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MKE 3.6 brings updated K8s and expanded option of platforms


Mirantis Kubernetes Engine 3.6, released this week, provides users with access to updated Kubernetes, additional choice of public cloud with introduction of Google Cloud Platform, Windows Server 2022 support, and other benefits.

What do you give the Enterprise Kubernetes platform already known to provide the easiest and fastest way to deploy cloud native applications at scale in any environment? How about a fresh version of Kubernetes and features that can make your container orchestration even easier to manage, providing you with more time for other tasks?   

Today we are pleased to announce the availability of Mirantis Kubernetes Engine (MKE) 3.6, with key enhancements including:

  • Update to Kubernetes 1.24

  • Google Cloud Platform support

  • cri-dockerd support to replace Dockershim

  • Windows Server 2022 support

  • Security admission control updates

In this post, we’ll break down some of the most important new features and capabilities.

Kubernetes 1.24

Mirantis Kubernetes Engine 3.6 now includes Kubernetes 1.24. This is a significant change and its importance can not be understated as we align MKE to take full advantage of the enhancements and efficiencies that are a byproduct of Kubernetes evolution.

There have been a number of changes since our last Kubernetes update but we’ll call out a few that have some direct significance to our product: 

  • etcd 3.5: This update to etcd contains changes centered around performance, memory usage, security and logging. These enhancements are especially important for customers running larger clusters, where etcd has been known to be a performance bottleneck--enabling you to scale your k8s deployments further than before.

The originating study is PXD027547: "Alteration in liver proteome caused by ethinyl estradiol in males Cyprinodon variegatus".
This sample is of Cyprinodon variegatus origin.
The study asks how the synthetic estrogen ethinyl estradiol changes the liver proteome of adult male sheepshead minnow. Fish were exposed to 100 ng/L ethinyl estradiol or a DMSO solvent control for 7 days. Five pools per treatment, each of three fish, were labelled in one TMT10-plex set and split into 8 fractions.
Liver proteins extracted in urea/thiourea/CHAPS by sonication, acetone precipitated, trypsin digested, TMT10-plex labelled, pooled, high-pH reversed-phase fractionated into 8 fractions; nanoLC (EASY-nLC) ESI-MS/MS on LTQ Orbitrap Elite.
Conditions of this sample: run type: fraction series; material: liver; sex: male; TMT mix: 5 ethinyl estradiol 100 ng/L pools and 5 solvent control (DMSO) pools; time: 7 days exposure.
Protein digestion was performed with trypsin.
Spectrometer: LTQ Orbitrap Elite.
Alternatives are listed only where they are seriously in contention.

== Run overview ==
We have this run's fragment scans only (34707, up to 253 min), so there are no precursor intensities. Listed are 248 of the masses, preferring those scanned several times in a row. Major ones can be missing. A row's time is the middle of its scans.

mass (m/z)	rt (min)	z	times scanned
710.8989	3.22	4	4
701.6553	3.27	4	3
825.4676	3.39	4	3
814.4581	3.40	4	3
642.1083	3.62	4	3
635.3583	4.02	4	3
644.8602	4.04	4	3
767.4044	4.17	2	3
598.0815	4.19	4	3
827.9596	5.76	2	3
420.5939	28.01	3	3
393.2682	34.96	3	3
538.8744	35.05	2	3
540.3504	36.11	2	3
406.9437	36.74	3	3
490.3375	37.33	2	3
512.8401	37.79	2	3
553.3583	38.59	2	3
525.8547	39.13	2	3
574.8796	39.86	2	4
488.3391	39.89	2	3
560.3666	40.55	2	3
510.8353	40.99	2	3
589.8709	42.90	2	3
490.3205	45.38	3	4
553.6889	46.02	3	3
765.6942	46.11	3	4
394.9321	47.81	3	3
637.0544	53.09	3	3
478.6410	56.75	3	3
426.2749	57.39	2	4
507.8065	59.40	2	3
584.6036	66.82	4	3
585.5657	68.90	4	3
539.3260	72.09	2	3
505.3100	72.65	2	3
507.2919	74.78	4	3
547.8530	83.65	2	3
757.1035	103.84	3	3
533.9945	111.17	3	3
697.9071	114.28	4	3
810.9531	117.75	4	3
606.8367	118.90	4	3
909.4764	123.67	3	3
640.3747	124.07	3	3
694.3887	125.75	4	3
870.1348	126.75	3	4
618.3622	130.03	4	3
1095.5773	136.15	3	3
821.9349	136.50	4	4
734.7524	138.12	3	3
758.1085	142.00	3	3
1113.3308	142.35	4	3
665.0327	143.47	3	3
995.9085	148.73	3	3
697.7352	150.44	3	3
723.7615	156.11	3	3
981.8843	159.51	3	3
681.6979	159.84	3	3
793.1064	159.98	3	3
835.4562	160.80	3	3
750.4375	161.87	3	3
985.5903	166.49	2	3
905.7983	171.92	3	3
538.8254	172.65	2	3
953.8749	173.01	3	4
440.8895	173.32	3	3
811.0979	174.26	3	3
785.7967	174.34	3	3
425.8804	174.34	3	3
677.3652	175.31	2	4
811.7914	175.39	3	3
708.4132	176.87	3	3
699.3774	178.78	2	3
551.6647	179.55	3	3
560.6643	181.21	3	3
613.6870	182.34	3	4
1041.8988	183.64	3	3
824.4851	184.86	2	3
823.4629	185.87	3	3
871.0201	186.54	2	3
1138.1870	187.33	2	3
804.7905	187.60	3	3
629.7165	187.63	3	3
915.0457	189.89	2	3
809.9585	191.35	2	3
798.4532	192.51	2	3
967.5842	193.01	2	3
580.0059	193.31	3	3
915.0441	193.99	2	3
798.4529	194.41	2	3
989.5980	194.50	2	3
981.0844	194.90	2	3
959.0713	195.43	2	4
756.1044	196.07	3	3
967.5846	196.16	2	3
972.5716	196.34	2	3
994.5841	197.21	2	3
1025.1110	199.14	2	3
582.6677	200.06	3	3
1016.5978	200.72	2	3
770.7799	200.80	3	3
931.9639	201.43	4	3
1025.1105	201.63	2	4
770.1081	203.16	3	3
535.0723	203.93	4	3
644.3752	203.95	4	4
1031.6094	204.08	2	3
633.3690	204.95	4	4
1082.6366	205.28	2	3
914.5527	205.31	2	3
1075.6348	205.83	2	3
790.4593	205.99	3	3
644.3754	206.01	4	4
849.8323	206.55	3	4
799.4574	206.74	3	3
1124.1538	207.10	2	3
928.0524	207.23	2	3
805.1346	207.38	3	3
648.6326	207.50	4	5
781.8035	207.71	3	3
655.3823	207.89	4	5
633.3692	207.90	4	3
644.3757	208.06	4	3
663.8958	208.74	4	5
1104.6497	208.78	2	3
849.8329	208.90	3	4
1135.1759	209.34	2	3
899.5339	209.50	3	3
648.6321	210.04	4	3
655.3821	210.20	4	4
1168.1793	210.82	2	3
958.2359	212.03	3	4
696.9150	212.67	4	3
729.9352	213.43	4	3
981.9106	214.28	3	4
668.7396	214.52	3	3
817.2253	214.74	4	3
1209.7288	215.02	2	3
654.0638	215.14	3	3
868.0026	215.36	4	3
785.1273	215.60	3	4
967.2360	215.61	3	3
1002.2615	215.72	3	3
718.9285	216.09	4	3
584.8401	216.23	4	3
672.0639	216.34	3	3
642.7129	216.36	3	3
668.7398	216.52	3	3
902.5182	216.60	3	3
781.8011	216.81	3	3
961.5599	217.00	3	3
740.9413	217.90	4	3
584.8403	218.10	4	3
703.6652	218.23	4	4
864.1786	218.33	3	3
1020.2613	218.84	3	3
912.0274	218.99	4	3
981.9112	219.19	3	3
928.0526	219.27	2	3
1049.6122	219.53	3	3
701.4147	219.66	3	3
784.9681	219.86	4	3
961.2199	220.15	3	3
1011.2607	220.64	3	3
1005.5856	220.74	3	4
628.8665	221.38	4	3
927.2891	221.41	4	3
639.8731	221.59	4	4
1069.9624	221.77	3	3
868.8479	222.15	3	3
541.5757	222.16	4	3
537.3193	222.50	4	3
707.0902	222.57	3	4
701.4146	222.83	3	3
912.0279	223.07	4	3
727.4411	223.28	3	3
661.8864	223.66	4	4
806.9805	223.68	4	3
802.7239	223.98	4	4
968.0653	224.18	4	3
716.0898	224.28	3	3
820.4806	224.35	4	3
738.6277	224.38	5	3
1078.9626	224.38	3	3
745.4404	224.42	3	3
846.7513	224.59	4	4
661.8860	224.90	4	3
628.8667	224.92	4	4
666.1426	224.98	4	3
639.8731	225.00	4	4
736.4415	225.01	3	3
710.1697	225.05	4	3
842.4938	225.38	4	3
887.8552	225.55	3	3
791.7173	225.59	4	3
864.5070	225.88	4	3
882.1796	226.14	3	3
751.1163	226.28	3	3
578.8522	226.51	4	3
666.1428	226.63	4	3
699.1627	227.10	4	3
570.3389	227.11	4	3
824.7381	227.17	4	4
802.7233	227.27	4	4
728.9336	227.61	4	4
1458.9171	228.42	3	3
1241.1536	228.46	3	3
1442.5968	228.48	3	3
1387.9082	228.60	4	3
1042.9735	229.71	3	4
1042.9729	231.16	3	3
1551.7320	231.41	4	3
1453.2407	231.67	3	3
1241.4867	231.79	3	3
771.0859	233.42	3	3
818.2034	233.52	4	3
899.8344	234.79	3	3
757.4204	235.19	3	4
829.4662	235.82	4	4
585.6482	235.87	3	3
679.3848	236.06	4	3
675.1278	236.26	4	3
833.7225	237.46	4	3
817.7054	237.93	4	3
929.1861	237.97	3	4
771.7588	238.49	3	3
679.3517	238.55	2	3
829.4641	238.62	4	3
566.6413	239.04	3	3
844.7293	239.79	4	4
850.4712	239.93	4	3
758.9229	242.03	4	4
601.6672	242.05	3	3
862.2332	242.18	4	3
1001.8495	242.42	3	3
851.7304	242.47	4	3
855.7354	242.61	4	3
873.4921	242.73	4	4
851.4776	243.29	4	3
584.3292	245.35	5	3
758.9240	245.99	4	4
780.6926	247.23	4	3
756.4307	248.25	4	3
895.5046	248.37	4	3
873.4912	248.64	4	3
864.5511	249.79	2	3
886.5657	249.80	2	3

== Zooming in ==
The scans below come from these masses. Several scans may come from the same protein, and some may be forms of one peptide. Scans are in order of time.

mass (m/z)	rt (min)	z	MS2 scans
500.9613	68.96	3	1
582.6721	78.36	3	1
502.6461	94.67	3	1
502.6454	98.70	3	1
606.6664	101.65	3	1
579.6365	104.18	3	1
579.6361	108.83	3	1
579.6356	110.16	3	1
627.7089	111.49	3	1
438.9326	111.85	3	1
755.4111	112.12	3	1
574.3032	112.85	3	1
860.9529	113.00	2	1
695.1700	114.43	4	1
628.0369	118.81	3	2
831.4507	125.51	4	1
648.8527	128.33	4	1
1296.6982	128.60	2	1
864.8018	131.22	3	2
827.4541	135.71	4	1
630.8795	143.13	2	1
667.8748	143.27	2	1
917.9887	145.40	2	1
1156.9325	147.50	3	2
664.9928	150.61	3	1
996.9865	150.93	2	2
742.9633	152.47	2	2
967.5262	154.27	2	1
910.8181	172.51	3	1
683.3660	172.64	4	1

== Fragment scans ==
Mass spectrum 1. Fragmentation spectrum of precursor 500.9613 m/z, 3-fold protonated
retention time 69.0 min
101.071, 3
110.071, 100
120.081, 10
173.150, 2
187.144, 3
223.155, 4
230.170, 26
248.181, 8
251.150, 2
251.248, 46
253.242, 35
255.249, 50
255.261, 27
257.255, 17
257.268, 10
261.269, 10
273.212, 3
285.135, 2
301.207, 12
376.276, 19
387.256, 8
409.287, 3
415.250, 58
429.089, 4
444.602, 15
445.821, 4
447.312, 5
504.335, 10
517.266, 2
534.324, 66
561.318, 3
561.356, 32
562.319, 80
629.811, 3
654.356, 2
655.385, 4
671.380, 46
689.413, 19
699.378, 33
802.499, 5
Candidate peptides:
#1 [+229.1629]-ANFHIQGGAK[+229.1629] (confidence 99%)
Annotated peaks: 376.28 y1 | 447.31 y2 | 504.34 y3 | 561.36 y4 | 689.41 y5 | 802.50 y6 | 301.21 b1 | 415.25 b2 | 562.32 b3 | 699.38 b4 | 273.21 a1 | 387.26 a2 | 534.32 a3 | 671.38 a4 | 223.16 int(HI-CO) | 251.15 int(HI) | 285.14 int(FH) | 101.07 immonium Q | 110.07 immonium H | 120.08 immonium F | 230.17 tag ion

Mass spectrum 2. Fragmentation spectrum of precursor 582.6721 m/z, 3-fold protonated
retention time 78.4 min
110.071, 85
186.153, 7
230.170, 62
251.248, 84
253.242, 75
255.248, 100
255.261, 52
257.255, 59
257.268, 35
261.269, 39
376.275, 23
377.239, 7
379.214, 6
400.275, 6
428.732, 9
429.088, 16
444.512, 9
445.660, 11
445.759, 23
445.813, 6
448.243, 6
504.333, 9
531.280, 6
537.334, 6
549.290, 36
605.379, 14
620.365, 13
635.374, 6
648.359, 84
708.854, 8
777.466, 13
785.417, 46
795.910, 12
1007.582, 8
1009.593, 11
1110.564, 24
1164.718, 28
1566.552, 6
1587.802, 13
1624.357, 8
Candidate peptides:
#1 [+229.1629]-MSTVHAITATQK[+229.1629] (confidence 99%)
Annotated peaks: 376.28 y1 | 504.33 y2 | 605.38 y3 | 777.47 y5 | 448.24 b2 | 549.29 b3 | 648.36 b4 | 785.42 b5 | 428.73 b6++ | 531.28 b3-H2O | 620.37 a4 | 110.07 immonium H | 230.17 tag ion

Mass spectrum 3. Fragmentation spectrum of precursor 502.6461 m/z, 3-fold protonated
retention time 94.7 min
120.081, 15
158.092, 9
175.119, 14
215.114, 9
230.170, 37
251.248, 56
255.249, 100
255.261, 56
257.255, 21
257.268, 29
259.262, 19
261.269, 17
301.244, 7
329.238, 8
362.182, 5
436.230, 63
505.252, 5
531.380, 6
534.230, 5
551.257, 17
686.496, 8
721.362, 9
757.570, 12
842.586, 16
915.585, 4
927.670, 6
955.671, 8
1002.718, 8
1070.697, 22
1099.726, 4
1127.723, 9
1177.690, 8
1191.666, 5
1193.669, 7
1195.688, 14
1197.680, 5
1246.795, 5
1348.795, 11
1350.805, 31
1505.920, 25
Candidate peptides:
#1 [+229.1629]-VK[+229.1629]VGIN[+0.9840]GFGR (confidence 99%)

• Removal of Dockershim: This is an important change to anyone using Docker Engine as their container runtime. Dockershim was always meant to be a temporary solution for interoperability and its removal is ultimately a positive for the Kubernetes community, though for those using Docker it understandably raises concerns on what it means to them.   Mirantis has you covered with cri-dockerd support and we will discuss this in more detail later in this blog.

  • Pod Security Admission: The new included admissions controller, which replaces the deprecated Pod Security Policy (PSP), simplifies the ability to secure your workloads through enforcement of Pod Security Standards (PSS).

  • Beta APIs off by Default: Earlier versions of k8s maintained the model where all APIs that reached beta were enabled by default. This helped the adoption of new features, but it forced the majority of Kubernetes users to be exposed to bugs even if they chose not to actively use an enabled feature.  By changing this policy within k8s, and disabling Beta APIs by default, Kubernetes provides a more stable and secure environment, while still letting you enable the APIs you want to use.

This is a sampling of just few of the new features and changes that have been included in k8s since our last update--but rest assured that we have worked hard to ensure the k8s 1.24 version included in MKE 3.6 has been fully validated, and “plays nice” with the other features we provided in MKE.

Who needs Dockershim, anyway?